The final track on Sinkane‘s Mean Love is titled “Omdurman,” which is the largest city in Sudan, along the western banks of the River Nile. Although not the capital — that belongs to second largest city Khartoum — Omdurman is said to be the cultural and industrial heart of Sudan. This is pertinent here because Mean Love was written and composed by an artist with a globe-trotting background — Ahmed “Sinkane” Gallab — who was born in Sudan before migrating to the United States at a young age. He has been around the block as a session musician for Caribou, Eleanor Friedberger, and of Montreal, and released his first solo album, Mars, in 2012 through DFA, conjuring up some favorable reviews.
Mean Love, Sinkane’s sophomore effort, has a universal soul sound with its share of electronics, funk, jazz, rock, and reggae. Essentially, Mean Love is a worldly mix of rhythm and style that doesn’t boldly innovate, but certainly isn’t bad. It can be danceable and fun, but also standard and a tad repetitive. Sinkane’s voice has range — the screech of “you can have it all” on “Yacha” to his calm breath on “Moonstruck” — and the music, likewise, showcases Gallab’s diverse influences, but the country-meets-beach guitar on “Mean Love,” “Galley Boys,” and “Omdurman” seem all too similar. Sounding a tiny bit like The Rapture’s Luke Jenner (who are on the same label), Sinkane’s singing is neither annoying nor overly soothing. It will take a few songs to get comfortable with his voice, and his declaration, “I am your son, but you were someone’s, too,” repeated over and over on “Son” can become somewhat tiring despite the thoughtful truth of the lyric.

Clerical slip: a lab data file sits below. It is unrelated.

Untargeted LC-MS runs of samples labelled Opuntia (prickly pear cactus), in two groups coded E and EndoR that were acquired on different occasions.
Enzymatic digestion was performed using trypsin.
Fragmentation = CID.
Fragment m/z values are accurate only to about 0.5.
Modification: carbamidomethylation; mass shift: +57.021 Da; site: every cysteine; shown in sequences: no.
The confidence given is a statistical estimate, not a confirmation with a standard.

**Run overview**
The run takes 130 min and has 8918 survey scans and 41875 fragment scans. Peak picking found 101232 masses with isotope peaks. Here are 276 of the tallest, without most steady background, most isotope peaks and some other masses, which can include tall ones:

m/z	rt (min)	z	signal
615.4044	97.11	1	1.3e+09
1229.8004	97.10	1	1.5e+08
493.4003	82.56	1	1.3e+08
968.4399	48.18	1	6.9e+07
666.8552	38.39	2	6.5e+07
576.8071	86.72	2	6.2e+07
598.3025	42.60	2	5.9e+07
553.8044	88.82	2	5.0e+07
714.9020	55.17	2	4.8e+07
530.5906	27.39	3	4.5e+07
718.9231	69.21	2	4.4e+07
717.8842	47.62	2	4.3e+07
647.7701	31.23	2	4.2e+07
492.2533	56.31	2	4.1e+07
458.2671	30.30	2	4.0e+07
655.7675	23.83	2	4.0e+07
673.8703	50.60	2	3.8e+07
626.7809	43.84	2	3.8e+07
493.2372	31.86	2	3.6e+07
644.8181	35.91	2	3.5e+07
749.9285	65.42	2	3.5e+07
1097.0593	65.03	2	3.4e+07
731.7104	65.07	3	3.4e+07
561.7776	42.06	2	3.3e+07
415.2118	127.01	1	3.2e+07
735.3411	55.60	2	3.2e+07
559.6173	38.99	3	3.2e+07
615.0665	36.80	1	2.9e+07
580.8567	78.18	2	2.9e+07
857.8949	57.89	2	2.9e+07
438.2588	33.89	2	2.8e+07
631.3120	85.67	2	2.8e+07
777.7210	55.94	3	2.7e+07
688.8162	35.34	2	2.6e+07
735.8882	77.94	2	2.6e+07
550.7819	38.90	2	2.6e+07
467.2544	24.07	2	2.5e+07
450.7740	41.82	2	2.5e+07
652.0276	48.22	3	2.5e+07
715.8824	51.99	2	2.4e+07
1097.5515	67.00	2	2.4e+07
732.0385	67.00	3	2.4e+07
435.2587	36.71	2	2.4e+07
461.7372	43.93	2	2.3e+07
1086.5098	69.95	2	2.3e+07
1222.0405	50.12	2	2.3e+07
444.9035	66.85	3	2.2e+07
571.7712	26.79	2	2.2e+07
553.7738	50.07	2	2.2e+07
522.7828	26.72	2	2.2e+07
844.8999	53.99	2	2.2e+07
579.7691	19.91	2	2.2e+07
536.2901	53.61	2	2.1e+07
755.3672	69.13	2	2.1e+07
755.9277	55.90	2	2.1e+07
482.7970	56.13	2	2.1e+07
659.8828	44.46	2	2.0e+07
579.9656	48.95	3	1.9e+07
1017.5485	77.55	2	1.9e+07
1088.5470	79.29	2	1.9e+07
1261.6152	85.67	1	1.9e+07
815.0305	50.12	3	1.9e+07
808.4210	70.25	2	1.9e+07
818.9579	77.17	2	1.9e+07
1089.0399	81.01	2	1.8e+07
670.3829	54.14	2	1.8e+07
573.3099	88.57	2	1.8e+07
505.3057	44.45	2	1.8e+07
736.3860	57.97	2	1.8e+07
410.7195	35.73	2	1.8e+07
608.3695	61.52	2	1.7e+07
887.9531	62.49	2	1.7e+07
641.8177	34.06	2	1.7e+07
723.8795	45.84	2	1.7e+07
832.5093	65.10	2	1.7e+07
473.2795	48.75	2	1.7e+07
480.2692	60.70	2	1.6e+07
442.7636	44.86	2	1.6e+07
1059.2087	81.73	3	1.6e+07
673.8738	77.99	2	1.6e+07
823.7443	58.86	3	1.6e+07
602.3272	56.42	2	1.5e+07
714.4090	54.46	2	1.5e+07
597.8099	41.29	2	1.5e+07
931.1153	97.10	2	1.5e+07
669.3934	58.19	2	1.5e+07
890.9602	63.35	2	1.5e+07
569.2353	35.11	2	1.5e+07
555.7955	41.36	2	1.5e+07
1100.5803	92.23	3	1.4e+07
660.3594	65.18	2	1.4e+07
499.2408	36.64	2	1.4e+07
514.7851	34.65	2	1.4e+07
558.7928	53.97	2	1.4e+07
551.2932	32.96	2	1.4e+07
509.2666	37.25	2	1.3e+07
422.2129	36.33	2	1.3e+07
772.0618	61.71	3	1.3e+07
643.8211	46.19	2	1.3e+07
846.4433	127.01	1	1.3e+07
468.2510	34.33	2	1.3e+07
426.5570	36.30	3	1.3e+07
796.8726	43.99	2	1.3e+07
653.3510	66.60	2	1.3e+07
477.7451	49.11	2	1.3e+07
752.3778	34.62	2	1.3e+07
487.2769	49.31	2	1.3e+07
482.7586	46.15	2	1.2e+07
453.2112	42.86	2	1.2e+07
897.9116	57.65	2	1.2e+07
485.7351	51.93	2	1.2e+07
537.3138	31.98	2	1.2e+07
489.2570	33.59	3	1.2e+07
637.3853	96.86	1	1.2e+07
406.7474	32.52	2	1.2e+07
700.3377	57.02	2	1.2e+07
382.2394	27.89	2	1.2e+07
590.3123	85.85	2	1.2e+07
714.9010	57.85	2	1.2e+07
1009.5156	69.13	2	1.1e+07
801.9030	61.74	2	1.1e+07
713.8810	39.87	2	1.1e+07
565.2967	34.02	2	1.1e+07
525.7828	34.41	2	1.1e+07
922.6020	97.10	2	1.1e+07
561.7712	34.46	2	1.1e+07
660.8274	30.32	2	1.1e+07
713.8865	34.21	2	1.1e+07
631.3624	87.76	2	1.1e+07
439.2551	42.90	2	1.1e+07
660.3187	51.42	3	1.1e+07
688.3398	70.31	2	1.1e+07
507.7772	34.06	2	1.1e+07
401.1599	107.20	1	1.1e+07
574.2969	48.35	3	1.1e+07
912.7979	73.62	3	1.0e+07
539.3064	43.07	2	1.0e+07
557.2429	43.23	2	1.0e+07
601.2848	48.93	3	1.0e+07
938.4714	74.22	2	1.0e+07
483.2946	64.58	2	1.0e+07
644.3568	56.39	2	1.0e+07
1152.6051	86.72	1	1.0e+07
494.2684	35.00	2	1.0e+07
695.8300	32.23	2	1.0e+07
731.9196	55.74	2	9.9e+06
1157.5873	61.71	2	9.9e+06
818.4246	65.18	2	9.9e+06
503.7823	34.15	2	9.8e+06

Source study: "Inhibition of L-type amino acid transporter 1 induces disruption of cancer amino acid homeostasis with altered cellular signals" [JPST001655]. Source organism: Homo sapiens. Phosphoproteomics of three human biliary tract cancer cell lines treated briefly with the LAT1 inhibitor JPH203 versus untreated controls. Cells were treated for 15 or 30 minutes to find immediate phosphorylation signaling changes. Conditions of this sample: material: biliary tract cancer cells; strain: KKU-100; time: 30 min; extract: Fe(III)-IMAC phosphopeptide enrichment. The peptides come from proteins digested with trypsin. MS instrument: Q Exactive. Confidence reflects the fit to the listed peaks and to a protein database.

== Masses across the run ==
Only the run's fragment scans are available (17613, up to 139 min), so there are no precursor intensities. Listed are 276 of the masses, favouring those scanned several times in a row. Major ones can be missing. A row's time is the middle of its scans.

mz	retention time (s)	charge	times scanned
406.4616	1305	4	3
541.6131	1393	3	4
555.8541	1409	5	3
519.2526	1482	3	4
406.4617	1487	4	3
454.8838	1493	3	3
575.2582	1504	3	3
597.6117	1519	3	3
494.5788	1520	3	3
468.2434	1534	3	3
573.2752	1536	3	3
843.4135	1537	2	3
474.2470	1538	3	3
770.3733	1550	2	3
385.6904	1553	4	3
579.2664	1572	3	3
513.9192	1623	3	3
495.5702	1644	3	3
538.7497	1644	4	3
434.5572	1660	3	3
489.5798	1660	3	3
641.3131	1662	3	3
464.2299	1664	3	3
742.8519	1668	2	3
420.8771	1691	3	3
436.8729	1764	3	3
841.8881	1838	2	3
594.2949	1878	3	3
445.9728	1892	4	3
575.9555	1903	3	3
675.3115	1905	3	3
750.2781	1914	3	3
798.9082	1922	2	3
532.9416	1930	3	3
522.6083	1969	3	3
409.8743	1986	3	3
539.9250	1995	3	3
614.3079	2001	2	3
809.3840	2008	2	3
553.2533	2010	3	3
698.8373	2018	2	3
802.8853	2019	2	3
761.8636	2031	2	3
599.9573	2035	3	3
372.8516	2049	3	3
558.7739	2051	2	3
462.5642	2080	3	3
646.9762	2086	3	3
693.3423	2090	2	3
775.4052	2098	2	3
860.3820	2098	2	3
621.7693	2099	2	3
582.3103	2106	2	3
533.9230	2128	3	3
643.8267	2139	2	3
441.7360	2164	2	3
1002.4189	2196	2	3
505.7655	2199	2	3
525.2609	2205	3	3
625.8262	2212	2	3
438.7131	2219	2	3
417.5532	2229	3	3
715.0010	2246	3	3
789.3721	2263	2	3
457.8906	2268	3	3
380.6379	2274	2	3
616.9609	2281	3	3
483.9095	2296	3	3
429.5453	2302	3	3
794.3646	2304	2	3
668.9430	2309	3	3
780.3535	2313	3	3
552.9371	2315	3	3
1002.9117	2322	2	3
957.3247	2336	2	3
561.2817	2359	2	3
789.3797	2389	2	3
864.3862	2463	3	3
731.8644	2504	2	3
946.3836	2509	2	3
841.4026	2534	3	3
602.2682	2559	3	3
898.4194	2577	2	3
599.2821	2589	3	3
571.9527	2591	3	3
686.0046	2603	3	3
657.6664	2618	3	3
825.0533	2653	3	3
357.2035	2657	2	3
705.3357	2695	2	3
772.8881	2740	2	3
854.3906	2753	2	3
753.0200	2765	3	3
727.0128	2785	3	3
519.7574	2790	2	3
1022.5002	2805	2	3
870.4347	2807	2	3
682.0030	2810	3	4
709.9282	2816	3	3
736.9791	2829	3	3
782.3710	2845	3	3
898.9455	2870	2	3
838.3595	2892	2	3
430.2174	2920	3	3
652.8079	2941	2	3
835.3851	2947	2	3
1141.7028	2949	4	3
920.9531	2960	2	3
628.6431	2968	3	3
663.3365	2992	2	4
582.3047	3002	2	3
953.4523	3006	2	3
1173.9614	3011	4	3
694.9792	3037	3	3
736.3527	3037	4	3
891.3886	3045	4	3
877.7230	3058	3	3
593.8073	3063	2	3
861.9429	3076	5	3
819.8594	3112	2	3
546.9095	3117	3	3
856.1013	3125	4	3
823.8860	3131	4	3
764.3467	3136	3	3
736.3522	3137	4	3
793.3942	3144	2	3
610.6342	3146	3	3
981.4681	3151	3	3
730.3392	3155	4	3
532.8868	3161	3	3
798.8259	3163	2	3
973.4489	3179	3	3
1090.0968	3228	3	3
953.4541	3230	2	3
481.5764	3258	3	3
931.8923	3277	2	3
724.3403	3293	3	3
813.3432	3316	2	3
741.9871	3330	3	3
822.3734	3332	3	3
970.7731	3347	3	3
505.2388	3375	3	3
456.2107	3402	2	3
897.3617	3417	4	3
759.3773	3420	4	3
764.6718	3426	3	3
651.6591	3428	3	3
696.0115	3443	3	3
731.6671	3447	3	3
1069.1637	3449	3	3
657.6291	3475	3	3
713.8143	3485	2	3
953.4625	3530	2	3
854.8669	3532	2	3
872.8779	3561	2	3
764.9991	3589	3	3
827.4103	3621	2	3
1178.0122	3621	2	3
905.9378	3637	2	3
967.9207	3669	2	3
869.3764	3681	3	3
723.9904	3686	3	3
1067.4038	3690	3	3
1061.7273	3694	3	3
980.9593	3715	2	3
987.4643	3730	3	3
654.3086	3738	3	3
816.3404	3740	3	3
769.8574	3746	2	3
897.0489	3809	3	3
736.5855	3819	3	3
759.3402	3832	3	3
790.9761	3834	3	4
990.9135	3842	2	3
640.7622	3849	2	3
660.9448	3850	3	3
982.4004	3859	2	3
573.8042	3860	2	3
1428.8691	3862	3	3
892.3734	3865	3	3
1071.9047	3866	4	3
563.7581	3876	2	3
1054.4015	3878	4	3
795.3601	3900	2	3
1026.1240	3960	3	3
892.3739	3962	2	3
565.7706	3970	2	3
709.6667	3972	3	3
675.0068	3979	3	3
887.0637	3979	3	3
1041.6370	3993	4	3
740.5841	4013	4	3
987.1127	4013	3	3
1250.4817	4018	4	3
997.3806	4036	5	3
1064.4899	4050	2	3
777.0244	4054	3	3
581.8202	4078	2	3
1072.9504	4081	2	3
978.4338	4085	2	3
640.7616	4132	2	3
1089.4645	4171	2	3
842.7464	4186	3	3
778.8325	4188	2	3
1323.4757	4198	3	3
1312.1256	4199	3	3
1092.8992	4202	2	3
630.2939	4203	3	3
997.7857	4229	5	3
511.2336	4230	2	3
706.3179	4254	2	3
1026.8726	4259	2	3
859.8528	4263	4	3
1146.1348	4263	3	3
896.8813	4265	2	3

If one were to make a judgment based on the lyrics on Mean Love, Sinkane comes across a considerate and down-to-earth person. And looking at the album cover, he seems to be in a meditative state. “How We Be” makes for a joyously groovy beginning to the album with hand claps and blips as Sinkane sings about someone he hasn’t seen in a while (“Seems we both have gained some weight”) without remorse (“It’s just how we be”). Sinkane doesn’t know someone’s name, but he knows the secret on “New Name” amongst trumpet blasts, murky bass, and a heightening horn solo. “I get high when you walk by,” he sings atop the reggae vibes of “Young Trouble” before later crooning about a mean lover (eh? eh?) on the title track (“I cannot count on anything to take your place when you take your leave”). The 1-1 kick drum stomp and snare with surging keys gives album highlight “Hold Tight” a type of menacing atmosphere as Sinkane tells someone, “if you want me, come get me.”
Mean Love has some solid jams and grooves, but it’s an album that does not force repeated listens. It’s diverse, soulful, and a two-run triple instead of a home run. “I know sometimes we lose our ambition,” Sinkane sings on “Galley Boys,” and some more may have knocked Mean Love out of the park.